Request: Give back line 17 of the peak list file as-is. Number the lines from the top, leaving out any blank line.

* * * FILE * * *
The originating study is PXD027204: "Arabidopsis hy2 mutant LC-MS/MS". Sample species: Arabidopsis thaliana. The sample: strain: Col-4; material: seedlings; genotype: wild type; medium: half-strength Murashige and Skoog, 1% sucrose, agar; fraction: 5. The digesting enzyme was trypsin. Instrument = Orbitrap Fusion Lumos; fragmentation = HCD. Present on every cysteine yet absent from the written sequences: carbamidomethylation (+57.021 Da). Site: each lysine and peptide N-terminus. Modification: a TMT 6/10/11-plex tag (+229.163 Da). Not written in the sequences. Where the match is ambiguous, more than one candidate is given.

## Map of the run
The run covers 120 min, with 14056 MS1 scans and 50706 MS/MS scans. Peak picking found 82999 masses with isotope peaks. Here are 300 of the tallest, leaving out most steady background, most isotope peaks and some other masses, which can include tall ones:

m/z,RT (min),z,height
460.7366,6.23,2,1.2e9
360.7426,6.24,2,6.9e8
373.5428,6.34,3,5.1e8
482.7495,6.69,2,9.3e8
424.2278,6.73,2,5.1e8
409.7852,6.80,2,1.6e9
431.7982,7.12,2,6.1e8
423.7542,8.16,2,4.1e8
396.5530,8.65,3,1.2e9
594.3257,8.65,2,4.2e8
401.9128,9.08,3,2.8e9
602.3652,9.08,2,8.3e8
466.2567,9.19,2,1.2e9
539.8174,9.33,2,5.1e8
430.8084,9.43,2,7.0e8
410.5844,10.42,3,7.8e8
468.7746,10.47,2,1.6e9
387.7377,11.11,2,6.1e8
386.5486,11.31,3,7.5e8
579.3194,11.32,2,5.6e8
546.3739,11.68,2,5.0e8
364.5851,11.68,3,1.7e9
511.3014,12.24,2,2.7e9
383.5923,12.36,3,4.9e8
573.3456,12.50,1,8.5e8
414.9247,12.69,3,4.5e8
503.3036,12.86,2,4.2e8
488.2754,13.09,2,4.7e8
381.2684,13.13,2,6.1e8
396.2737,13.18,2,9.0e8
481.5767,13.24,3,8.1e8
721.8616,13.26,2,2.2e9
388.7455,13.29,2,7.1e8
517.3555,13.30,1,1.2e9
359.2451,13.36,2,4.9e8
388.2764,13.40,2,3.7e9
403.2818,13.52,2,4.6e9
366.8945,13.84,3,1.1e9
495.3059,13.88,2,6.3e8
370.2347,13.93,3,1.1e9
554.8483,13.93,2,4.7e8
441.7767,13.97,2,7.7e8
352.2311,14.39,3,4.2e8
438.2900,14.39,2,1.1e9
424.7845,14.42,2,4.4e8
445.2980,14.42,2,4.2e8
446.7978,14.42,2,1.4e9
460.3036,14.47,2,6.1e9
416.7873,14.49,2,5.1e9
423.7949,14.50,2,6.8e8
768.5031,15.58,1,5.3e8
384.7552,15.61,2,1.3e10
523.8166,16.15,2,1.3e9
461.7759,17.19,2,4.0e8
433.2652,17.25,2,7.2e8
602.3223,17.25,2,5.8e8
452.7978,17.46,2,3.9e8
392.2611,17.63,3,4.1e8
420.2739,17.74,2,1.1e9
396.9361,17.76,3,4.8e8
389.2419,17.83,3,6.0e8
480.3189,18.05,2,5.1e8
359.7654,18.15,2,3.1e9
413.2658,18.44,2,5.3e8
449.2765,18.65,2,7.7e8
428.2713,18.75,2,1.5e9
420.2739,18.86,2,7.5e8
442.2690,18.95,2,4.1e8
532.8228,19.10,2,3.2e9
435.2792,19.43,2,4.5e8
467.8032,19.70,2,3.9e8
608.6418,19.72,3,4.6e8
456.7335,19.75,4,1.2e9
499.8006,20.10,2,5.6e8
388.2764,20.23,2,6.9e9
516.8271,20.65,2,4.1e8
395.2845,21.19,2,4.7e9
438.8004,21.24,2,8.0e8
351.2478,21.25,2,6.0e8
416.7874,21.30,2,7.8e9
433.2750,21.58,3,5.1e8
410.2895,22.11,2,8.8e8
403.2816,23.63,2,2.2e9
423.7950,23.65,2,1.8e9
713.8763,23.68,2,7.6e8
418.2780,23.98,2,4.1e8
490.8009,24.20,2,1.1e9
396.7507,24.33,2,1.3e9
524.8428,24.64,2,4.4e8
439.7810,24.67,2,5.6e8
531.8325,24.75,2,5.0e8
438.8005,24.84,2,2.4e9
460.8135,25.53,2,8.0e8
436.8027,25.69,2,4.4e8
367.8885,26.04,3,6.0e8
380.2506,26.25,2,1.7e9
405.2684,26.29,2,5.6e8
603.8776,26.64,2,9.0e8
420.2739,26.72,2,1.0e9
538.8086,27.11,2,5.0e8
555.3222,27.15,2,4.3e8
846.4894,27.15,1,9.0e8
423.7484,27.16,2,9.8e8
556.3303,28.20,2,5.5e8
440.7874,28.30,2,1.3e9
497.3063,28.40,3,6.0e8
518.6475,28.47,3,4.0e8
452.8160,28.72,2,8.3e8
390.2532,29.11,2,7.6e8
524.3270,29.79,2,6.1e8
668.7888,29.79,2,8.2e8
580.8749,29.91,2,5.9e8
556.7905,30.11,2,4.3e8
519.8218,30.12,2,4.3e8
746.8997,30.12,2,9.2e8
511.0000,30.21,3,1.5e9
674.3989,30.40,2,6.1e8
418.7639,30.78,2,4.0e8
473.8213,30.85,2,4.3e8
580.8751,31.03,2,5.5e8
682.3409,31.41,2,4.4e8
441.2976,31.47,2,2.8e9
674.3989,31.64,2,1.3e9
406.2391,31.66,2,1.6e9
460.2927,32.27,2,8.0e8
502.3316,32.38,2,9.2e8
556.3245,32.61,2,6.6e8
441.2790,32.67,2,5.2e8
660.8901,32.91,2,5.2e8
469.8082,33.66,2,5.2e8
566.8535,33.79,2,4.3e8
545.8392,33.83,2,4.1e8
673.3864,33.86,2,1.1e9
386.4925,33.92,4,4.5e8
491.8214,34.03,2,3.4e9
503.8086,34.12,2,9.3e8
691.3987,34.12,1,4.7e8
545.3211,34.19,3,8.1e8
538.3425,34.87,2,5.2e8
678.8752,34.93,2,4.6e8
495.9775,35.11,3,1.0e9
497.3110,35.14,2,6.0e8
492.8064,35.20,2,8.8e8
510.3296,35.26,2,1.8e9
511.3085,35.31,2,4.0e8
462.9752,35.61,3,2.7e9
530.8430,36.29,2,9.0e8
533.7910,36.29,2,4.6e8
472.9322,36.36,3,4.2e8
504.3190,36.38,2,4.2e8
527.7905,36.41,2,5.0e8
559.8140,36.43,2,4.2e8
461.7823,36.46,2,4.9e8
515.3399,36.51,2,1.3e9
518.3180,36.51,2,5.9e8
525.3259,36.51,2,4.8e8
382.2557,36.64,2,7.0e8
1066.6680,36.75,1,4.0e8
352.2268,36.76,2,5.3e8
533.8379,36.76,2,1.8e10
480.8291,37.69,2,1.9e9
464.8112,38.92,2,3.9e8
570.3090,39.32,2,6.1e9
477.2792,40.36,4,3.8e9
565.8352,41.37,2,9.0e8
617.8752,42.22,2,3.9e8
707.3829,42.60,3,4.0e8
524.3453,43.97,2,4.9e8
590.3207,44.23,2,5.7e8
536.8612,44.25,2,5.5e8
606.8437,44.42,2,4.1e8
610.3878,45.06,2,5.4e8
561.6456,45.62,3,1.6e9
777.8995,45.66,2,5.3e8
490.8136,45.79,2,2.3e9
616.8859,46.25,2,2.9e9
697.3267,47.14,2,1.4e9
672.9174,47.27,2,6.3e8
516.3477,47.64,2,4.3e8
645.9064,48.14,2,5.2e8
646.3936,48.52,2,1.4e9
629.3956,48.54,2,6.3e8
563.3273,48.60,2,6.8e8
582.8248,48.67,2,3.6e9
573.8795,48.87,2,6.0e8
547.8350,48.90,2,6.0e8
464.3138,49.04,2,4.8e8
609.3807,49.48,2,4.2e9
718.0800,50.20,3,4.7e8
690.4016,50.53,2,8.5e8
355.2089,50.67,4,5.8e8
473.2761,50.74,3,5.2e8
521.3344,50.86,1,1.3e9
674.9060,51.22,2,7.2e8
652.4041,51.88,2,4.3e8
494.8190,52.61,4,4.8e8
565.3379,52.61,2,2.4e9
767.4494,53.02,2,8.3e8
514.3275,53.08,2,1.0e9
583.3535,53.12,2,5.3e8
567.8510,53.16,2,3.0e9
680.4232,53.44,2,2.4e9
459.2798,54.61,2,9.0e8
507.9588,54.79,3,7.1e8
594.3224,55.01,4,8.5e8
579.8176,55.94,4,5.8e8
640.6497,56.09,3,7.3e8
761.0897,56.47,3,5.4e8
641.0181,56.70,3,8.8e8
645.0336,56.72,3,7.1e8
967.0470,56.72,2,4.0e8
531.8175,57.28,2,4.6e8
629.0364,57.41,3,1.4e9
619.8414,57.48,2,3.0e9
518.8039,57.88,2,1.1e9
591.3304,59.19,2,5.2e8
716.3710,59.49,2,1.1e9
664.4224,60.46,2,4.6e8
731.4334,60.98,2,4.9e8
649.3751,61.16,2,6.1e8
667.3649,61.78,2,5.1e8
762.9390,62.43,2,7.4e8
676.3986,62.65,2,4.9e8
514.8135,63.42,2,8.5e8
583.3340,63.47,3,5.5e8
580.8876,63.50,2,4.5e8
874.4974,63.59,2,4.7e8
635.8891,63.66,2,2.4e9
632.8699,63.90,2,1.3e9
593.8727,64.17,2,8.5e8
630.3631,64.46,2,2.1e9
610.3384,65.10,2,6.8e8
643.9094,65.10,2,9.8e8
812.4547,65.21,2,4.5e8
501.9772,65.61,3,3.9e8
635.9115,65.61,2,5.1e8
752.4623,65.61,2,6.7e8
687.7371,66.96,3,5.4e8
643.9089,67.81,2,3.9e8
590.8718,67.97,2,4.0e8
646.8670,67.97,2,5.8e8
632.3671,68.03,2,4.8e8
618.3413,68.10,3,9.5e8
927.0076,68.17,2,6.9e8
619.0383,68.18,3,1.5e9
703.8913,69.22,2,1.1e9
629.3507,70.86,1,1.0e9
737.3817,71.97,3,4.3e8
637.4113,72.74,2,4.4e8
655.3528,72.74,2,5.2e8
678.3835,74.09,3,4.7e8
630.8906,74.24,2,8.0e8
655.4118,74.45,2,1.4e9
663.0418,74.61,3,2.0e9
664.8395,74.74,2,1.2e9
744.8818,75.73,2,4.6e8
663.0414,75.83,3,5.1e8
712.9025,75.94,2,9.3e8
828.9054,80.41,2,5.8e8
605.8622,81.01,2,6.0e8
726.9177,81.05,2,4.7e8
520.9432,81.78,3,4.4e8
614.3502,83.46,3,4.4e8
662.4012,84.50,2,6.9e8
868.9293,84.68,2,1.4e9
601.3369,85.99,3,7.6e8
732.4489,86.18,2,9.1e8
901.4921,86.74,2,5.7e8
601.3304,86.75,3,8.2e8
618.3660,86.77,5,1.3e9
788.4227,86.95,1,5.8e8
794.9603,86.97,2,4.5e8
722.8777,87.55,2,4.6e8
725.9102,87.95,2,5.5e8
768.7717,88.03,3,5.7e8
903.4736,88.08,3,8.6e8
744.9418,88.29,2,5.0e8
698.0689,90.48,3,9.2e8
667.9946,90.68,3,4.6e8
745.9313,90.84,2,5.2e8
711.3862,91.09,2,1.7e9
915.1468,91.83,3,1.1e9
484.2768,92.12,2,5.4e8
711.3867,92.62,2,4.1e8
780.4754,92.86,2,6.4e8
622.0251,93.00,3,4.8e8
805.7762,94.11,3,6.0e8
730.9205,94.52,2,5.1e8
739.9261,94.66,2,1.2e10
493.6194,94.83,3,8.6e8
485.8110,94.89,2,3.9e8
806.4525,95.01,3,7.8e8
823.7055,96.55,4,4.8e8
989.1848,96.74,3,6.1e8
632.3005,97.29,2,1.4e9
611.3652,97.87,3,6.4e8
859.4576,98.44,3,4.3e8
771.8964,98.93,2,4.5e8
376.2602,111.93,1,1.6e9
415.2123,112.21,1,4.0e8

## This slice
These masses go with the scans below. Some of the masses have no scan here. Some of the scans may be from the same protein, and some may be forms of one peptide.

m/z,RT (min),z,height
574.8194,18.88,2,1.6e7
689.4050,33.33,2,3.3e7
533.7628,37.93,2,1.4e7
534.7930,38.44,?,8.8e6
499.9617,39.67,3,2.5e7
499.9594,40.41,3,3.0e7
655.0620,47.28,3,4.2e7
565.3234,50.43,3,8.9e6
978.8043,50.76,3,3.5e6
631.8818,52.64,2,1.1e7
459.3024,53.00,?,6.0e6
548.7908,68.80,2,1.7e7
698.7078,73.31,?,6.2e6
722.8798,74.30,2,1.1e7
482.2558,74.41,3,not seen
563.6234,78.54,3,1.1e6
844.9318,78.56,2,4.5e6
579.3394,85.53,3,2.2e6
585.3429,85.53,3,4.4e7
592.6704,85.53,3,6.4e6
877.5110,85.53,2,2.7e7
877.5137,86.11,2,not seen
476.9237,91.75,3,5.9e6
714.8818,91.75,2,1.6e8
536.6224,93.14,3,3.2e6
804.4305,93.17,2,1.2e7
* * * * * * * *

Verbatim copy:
466.2567,9.19,2,1.2e9